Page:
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White House calls crackers and script kiddies to public service

Not quite the Peace Corps....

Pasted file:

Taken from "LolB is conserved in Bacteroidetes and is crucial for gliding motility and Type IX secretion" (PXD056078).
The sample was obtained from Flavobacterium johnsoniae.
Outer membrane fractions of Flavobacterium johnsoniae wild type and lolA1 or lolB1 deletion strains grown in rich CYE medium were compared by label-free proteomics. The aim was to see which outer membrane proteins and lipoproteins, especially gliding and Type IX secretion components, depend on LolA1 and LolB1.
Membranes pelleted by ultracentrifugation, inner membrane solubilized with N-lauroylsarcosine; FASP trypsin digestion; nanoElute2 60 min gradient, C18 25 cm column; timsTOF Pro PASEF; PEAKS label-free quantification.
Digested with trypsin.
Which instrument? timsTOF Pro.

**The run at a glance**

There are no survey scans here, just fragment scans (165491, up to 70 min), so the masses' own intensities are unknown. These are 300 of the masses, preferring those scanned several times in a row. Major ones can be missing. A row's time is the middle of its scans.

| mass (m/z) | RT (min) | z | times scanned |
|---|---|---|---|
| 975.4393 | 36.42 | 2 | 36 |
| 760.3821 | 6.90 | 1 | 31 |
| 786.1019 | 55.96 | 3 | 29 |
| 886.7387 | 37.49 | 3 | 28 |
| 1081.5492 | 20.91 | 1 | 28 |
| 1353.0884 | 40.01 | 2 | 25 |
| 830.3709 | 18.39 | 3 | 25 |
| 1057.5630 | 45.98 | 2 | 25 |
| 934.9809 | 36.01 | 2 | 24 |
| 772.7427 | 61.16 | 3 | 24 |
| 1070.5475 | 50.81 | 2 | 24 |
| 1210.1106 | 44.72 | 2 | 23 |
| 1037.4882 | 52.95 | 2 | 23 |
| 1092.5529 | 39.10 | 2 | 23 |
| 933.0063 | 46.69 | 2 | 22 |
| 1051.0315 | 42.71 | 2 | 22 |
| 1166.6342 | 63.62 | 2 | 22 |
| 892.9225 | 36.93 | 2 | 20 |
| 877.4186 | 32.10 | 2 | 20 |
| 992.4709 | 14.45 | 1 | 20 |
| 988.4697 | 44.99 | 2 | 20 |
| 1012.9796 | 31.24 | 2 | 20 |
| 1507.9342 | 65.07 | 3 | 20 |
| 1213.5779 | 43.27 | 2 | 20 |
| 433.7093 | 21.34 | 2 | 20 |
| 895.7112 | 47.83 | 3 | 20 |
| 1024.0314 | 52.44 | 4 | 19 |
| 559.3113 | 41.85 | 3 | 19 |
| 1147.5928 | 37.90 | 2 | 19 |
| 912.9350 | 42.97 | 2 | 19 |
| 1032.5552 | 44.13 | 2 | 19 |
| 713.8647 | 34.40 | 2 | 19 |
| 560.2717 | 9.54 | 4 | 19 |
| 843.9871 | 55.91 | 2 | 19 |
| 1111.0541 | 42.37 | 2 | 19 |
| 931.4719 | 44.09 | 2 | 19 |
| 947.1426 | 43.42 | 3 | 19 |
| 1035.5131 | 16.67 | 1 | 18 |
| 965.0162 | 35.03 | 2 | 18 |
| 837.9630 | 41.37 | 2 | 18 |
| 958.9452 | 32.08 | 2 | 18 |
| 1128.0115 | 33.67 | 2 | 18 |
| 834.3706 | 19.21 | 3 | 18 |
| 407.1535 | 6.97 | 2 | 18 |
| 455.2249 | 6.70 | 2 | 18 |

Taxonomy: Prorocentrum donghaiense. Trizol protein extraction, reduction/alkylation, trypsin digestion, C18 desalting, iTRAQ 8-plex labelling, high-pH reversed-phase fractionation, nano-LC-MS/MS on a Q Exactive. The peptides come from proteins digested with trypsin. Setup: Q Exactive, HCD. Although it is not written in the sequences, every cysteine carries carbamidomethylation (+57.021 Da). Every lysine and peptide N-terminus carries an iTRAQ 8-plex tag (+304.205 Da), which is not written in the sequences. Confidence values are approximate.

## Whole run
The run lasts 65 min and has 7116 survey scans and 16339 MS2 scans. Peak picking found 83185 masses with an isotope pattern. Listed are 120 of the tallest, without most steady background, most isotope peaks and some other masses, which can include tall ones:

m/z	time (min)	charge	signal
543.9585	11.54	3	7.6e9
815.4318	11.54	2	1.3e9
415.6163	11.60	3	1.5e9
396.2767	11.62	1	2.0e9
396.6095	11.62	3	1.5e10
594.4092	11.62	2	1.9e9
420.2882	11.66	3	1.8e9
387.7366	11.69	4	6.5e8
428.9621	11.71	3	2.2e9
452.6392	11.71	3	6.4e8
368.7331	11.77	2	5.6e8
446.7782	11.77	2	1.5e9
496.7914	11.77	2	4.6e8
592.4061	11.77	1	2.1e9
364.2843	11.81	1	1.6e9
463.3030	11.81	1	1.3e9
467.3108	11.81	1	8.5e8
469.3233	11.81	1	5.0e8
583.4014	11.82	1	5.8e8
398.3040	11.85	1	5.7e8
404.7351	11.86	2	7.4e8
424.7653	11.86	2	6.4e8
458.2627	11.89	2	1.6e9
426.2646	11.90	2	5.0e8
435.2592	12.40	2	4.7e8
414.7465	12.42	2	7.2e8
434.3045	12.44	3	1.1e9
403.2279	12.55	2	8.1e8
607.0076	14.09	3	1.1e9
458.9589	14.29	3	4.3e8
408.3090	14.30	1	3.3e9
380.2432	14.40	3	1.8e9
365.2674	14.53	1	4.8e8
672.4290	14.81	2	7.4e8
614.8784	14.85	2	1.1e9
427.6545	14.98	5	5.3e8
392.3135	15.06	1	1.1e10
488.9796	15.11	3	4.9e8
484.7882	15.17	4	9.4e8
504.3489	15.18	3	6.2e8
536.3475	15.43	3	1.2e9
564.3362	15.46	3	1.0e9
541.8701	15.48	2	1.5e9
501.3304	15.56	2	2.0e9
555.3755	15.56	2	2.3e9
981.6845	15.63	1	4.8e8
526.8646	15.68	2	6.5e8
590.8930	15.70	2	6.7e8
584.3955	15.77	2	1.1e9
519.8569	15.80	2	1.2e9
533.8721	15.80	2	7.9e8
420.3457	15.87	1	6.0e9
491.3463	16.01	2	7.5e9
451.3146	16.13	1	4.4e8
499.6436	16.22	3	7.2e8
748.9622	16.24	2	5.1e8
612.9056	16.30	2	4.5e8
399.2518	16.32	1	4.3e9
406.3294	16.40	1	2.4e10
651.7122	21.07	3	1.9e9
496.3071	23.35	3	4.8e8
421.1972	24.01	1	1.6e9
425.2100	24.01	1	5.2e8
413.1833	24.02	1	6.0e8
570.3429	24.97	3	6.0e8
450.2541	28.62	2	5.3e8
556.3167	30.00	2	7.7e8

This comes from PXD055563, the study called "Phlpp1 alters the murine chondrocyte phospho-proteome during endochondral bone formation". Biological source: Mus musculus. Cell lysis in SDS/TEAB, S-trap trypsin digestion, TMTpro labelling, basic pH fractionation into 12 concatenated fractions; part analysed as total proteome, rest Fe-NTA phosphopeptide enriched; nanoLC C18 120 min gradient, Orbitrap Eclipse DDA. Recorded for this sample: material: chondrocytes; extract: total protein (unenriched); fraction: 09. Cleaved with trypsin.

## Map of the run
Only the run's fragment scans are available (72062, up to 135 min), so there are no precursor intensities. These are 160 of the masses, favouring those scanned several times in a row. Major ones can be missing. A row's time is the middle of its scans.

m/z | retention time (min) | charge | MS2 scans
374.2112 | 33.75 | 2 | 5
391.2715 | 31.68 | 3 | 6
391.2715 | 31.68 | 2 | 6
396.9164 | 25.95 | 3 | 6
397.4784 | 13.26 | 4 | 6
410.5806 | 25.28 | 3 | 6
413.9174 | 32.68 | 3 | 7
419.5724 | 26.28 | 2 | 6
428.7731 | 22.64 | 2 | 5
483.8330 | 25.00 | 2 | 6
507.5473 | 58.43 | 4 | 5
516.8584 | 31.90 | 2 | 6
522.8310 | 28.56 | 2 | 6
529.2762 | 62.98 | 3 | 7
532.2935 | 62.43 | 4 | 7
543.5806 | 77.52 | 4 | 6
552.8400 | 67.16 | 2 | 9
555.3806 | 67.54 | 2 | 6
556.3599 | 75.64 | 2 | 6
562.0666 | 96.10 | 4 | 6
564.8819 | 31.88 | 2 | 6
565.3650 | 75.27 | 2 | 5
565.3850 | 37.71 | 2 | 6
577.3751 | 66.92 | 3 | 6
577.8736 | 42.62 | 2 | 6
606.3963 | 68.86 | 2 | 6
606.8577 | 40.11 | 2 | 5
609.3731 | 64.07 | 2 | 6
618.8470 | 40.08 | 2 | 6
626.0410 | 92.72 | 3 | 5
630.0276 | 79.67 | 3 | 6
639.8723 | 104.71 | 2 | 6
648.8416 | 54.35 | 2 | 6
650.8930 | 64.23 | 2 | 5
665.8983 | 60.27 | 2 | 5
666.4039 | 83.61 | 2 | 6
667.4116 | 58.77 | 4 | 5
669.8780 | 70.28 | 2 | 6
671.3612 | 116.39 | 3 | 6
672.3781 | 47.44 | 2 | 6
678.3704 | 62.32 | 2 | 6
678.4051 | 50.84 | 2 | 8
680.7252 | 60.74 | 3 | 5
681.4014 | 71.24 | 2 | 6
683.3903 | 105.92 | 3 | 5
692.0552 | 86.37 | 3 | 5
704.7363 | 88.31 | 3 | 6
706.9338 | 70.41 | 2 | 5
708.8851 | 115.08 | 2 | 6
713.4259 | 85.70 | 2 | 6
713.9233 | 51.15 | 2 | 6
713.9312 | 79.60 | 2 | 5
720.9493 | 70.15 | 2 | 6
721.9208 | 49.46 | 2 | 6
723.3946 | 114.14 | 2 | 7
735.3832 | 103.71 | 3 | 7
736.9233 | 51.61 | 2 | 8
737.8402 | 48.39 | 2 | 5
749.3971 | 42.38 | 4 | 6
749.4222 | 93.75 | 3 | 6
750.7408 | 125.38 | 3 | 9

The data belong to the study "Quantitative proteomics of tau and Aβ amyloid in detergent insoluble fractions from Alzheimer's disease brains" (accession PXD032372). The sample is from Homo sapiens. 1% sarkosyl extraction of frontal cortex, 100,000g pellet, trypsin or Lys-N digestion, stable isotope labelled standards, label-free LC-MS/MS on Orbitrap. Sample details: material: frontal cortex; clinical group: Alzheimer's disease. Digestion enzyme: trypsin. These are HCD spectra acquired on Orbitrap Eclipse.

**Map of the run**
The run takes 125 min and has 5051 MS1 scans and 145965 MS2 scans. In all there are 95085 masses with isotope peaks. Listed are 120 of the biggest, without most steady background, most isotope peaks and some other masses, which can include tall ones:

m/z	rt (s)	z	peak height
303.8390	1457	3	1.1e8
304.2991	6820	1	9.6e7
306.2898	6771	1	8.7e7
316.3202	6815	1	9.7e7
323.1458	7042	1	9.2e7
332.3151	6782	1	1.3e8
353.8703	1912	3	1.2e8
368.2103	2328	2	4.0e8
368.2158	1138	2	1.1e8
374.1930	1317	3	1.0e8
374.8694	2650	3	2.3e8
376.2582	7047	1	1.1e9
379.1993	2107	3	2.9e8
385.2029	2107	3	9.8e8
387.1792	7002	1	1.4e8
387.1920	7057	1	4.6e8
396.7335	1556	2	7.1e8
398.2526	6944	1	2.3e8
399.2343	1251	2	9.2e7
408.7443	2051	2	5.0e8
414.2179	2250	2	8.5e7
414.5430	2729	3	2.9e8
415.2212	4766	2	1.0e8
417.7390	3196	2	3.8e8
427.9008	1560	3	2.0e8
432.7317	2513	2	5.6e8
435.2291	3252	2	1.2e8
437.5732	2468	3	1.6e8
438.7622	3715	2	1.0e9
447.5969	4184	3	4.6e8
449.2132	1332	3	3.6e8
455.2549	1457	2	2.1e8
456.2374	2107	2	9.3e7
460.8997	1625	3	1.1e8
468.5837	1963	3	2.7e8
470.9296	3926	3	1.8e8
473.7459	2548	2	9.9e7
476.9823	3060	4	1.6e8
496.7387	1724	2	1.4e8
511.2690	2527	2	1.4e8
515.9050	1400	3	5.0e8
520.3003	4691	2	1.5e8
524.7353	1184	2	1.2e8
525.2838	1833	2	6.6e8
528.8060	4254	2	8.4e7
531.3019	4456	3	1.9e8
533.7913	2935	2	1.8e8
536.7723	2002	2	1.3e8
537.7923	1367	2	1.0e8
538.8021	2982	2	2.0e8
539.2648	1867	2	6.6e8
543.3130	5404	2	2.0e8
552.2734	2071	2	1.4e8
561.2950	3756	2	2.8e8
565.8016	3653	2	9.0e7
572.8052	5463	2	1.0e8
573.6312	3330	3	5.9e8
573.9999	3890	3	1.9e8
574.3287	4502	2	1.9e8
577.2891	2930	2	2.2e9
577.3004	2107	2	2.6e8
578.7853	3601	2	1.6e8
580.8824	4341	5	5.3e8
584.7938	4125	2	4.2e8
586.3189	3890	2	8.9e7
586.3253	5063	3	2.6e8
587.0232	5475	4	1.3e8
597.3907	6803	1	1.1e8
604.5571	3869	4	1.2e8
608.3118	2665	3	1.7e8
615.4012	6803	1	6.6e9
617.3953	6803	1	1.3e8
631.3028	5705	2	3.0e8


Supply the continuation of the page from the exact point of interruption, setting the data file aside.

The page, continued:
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The recent spate of network attacks and the vulnerabilities it's revealed have certainly cast doubt on the soundness of grand, national schemes blindly embracing the Internet as a principal venue of trade and commerce. Nevertheless, America's highest-profile E-commerce booster, President Bill Clinton, remains stubbornly committed to the cause of force-fitting the Internet to accommodate schemes for which it was never designed, and to which it may never be comfortably adapted. "I don't think we have any way of measuring the contributions that the Internet is making and will continue to make, not only to the overall growth of the American economy, but to the range of individual opportunities open to people," the President enthused during an interview this week. He spoke of "a virtually unlimited number of new economic opportunities" which the Internet will bring forth. Clearly, the man is hopelessly seduced by his own Utopian rhetoric. But because the Net has shown itself to be a bit more dicey than hoped, he has scheduled a technology "summit" on Tuesday, bringing together "some people from the private sector and from our government team, to talk about what if anything else we can do about this." Clinton's immediate answer is to recruit young hackers for service as the Net's next generation of Establishment hall monitors. "We've got this, you know, this proposal for a cyber-academy to train young people to try to work to help us prevent illegal intrusions into the Internet and into important databases," the President explained. White House spokesman Joe Lockhart confirmed the scheme, saying at a Friday press conference that the President is involved in an effort "to sort of bring on bright young people and get them involved so that they're using their talents and energies for protecting the system rather than breaking into the system." The Register is firmly behind the goal of educating young people in the finer techniques of low-level network exploitation, and paying for it with public funds. Some graduates will no doubt end up working for security firms and anti-virus vendors, while others will take up arms in the continuing struggle which makes life so immensely profitable for the former group. A great way to stimulate the Internet economy we must allow. And you thought Clinton wasn't tech savvy.... ®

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